OBJECTIVE The purpose of this study was to employ simulations to model the probability of mortality from COVID-19 (i.e., coronavirus) for older adults in the United States (U.S.) given at best and at worst cases .
METHODS This study first examined current epidemiological reports to better understand the risk of mortality from COVID-19 . Past epidemiological studies from severe acute respiratory syndrome or SARS were also examined given similar virology . Next, at best and at worst mortality cases were considered with the goal of estimating the probability of mortality . To accomplish this for the general population, microdata from the National Health Interview Survey pooled sample (2016, 2017, and 2018 IPUMS NHIS with a sample of 34,881 adults at least 60 years of age) were utilized . Primary measures included age and health status (diabetes, body mass index, and hypertension). A logit regression with 100,000 simulations was employed to derive the estimates and probabilities .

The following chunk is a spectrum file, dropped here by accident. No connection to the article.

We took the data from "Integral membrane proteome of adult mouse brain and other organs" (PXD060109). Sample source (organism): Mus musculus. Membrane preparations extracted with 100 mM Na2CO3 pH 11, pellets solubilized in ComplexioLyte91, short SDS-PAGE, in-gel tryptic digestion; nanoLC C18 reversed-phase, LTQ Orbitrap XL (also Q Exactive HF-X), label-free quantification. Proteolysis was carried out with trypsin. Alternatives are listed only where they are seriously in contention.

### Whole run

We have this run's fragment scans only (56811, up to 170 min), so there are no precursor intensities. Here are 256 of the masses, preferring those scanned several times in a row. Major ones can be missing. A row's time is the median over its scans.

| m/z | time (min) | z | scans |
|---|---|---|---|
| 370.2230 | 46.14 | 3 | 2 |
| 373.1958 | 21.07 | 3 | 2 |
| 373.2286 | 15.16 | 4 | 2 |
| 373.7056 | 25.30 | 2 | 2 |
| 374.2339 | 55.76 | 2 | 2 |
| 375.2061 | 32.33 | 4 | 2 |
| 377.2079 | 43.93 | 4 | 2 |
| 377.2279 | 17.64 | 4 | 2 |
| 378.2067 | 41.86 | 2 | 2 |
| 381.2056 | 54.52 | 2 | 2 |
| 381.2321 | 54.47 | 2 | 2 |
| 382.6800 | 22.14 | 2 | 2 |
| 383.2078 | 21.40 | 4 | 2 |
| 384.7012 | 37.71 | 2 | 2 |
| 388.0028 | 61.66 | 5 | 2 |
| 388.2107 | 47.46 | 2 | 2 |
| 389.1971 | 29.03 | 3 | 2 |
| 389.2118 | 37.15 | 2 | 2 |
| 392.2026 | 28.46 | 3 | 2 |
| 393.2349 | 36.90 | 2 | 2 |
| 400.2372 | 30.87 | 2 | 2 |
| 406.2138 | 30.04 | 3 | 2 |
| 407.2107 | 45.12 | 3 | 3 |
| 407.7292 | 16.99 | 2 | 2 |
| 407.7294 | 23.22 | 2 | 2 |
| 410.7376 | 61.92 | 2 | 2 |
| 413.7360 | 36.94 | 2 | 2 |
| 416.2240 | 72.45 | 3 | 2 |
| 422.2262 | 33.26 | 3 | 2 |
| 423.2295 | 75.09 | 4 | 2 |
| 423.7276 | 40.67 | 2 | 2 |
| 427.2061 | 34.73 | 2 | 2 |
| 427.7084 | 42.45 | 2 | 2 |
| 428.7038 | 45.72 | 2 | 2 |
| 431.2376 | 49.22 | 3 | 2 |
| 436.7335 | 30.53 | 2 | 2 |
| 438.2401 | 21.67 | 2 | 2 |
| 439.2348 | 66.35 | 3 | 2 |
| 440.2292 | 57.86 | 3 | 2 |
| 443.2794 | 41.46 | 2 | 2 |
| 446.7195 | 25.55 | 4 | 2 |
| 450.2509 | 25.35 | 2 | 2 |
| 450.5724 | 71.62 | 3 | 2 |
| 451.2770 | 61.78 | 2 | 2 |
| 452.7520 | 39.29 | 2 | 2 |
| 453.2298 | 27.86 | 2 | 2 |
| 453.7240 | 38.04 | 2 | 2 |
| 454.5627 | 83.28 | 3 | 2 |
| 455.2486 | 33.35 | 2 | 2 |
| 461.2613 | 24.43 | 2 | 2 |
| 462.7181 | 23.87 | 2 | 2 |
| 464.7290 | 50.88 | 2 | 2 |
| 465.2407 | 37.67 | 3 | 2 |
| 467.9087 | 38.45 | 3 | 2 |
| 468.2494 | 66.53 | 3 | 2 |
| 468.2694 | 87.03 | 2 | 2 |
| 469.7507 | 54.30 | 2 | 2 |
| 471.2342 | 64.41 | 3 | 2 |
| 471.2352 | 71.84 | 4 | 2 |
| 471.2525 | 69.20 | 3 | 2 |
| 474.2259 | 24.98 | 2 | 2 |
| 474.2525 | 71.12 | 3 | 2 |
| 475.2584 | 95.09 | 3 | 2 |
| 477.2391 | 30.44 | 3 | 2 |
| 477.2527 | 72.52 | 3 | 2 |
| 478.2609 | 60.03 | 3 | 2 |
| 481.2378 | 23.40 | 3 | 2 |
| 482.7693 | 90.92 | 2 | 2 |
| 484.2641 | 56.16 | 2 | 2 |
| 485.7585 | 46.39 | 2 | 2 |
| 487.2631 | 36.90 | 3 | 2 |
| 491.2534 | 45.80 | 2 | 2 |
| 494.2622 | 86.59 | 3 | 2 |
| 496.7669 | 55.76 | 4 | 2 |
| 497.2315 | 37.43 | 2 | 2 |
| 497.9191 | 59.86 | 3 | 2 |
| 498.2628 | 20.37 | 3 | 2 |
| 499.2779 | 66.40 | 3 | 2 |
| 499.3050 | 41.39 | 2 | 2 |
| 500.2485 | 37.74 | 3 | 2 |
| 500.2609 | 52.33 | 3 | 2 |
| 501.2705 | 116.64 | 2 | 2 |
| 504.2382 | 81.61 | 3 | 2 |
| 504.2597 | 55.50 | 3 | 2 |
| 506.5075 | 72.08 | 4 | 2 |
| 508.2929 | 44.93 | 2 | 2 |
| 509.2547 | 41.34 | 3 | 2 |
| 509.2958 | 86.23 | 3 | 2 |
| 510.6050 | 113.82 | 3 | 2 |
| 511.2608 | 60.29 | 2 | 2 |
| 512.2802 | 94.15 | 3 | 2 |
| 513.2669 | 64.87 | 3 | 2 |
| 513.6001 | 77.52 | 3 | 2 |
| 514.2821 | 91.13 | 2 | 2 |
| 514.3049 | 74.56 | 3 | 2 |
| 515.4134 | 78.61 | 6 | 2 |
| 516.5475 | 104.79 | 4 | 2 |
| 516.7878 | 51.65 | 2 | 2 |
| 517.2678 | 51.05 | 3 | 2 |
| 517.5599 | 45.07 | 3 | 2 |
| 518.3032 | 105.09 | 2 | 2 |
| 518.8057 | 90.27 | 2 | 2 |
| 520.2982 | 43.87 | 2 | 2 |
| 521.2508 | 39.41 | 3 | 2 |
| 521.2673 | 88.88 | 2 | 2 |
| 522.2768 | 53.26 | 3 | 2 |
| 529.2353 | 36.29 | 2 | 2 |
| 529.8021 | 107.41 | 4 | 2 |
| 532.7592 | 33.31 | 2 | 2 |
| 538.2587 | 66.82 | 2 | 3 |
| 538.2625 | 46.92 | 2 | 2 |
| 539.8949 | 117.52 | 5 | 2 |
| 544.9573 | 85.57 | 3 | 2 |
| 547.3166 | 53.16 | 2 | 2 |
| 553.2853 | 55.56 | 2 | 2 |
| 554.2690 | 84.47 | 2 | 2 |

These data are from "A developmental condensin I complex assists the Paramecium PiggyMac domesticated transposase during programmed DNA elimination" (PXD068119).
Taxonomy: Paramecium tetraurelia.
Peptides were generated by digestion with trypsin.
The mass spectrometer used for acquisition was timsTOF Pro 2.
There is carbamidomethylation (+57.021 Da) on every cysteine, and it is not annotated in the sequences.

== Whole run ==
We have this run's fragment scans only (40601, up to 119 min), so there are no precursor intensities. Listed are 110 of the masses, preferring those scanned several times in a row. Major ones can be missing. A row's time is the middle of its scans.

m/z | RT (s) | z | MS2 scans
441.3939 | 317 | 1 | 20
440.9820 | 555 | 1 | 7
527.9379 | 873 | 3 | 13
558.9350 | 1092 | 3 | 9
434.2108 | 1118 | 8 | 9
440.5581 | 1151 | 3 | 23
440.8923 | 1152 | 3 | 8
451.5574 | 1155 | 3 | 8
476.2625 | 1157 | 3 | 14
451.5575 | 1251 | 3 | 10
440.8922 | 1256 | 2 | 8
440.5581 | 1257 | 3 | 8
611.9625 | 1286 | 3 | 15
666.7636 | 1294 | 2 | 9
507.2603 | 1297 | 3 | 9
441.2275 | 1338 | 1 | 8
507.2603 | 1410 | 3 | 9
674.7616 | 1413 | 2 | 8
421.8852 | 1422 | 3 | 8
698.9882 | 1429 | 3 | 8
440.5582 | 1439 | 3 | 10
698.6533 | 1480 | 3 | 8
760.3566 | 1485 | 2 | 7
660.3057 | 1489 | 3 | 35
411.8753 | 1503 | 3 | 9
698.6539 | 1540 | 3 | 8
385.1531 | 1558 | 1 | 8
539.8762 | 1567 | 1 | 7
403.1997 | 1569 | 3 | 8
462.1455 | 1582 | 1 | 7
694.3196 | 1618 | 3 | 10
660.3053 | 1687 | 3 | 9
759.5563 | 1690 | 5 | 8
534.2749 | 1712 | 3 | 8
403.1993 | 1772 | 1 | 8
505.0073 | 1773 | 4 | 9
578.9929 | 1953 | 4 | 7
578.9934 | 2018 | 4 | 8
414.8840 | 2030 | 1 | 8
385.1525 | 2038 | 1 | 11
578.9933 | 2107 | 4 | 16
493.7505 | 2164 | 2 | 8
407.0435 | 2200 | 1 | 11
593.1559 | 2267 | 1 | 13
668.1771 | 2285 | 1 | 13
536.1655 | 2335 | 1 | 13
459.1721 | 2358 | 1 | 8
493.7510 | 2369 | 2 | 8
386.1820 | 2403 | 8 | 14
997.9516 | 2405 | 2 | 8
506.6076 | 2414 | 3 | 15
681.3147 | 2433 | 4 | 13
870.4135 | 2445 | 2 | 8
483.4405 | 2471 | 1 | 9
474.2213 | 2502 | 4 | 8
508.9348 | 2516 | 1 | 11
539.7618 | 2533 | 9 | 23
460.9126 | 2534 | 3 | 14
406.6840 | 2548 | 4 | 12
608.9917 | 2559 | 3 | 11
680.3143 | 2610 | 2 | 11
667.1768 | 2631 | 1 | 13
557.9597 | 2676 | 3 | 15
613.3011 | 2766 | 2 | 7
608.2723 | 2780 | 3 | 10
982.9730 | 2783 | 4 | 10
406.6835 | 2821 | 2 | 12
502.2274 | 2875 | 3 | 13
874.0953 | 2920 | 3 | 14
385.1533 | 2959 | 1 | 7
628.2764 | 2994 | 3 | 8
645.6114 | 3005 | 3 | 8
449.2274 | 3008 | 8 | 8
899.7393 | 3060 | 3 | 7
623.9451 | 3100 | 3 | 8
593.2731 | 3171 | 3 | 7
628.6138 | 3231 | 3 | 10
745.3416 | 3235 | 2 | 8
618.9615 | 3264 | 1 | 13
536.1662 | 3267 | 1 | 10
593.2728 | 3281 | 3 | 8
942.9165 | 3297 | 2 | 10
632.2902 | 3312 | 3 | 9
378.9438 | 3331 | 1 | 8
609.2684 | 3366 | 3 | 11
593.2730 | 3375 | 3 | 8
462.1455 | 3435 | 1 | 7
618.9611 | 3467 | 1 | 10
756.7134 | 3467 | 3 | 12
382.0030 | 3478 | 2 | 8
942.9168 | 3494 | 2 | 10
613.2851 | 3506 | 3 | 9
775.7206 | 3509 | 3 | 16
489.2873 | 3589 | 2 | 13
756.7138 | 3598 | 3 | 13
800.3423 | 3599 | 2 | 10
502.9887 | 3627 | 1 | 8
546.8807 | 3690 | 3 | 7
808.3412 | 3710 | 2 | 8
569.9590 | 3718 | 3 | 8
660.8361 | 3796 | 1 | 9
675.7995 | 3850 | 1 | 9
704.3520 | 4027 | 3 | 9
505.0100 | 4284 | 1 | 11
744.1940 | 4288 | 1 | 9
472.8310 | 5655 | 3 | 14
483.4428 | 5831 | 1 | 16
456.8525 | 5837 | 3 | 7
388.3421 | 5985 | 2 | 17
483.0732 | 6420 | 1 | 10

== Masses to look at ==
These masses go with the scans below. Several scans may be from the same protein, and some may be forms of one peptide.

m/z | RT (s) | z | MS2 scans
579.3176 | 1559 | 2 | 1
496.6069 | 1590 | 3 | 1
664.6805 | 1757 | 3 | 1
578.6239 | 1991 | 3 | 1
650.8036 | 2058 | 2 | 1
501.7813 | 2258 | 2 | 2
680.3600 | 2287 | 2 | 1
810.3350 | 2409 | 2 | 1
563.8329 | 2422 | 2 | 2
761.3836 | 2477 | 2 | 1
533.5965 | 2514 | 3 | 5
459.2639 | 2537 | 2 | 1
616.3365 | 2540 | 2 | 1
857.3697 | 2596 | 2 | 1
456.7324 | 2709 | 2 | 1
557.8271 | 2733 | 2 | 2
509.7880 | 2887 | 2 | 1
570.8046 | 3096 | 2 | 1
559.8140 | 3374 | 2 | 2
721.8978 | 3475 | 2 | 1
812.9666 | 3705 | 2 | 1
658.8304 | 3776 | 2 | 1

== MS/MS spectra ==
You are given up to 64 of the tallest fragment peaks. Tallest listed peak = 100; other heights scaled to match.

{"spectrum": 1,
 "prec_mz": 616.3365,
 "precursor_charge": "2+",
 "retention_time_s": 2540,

RESULTS Age exhibited a positive association for the probability of death with an odds ratio (OR) of 1.22 (p <0.05 , 1.05-1.42 , 95% C.I.). A positive association was also found for obesity (OR 1.03, p <0.01 , 1.02-1.04 95% C.I .) and hypertension (OR 1.36, p <0.01 , 1.09-1.66 95% C.I .) for the at best case . Diabetes was significant but only for the at best case .
DISCUSSION This study found mortality increased with age and was notable for the 74-79 age group for the at best case and the 70-79 age group of the at worst case . Obesity was also important and suggested a higher risk for mortality . Hypertension also exhibited greater risk but the increase was minimal . Given the volume of information and misinformation, these findings can be applied by health professionals, gerontologists, social workers, and local policymakers to better inform older adults about mortality risks and, in the process, re-establish public trust.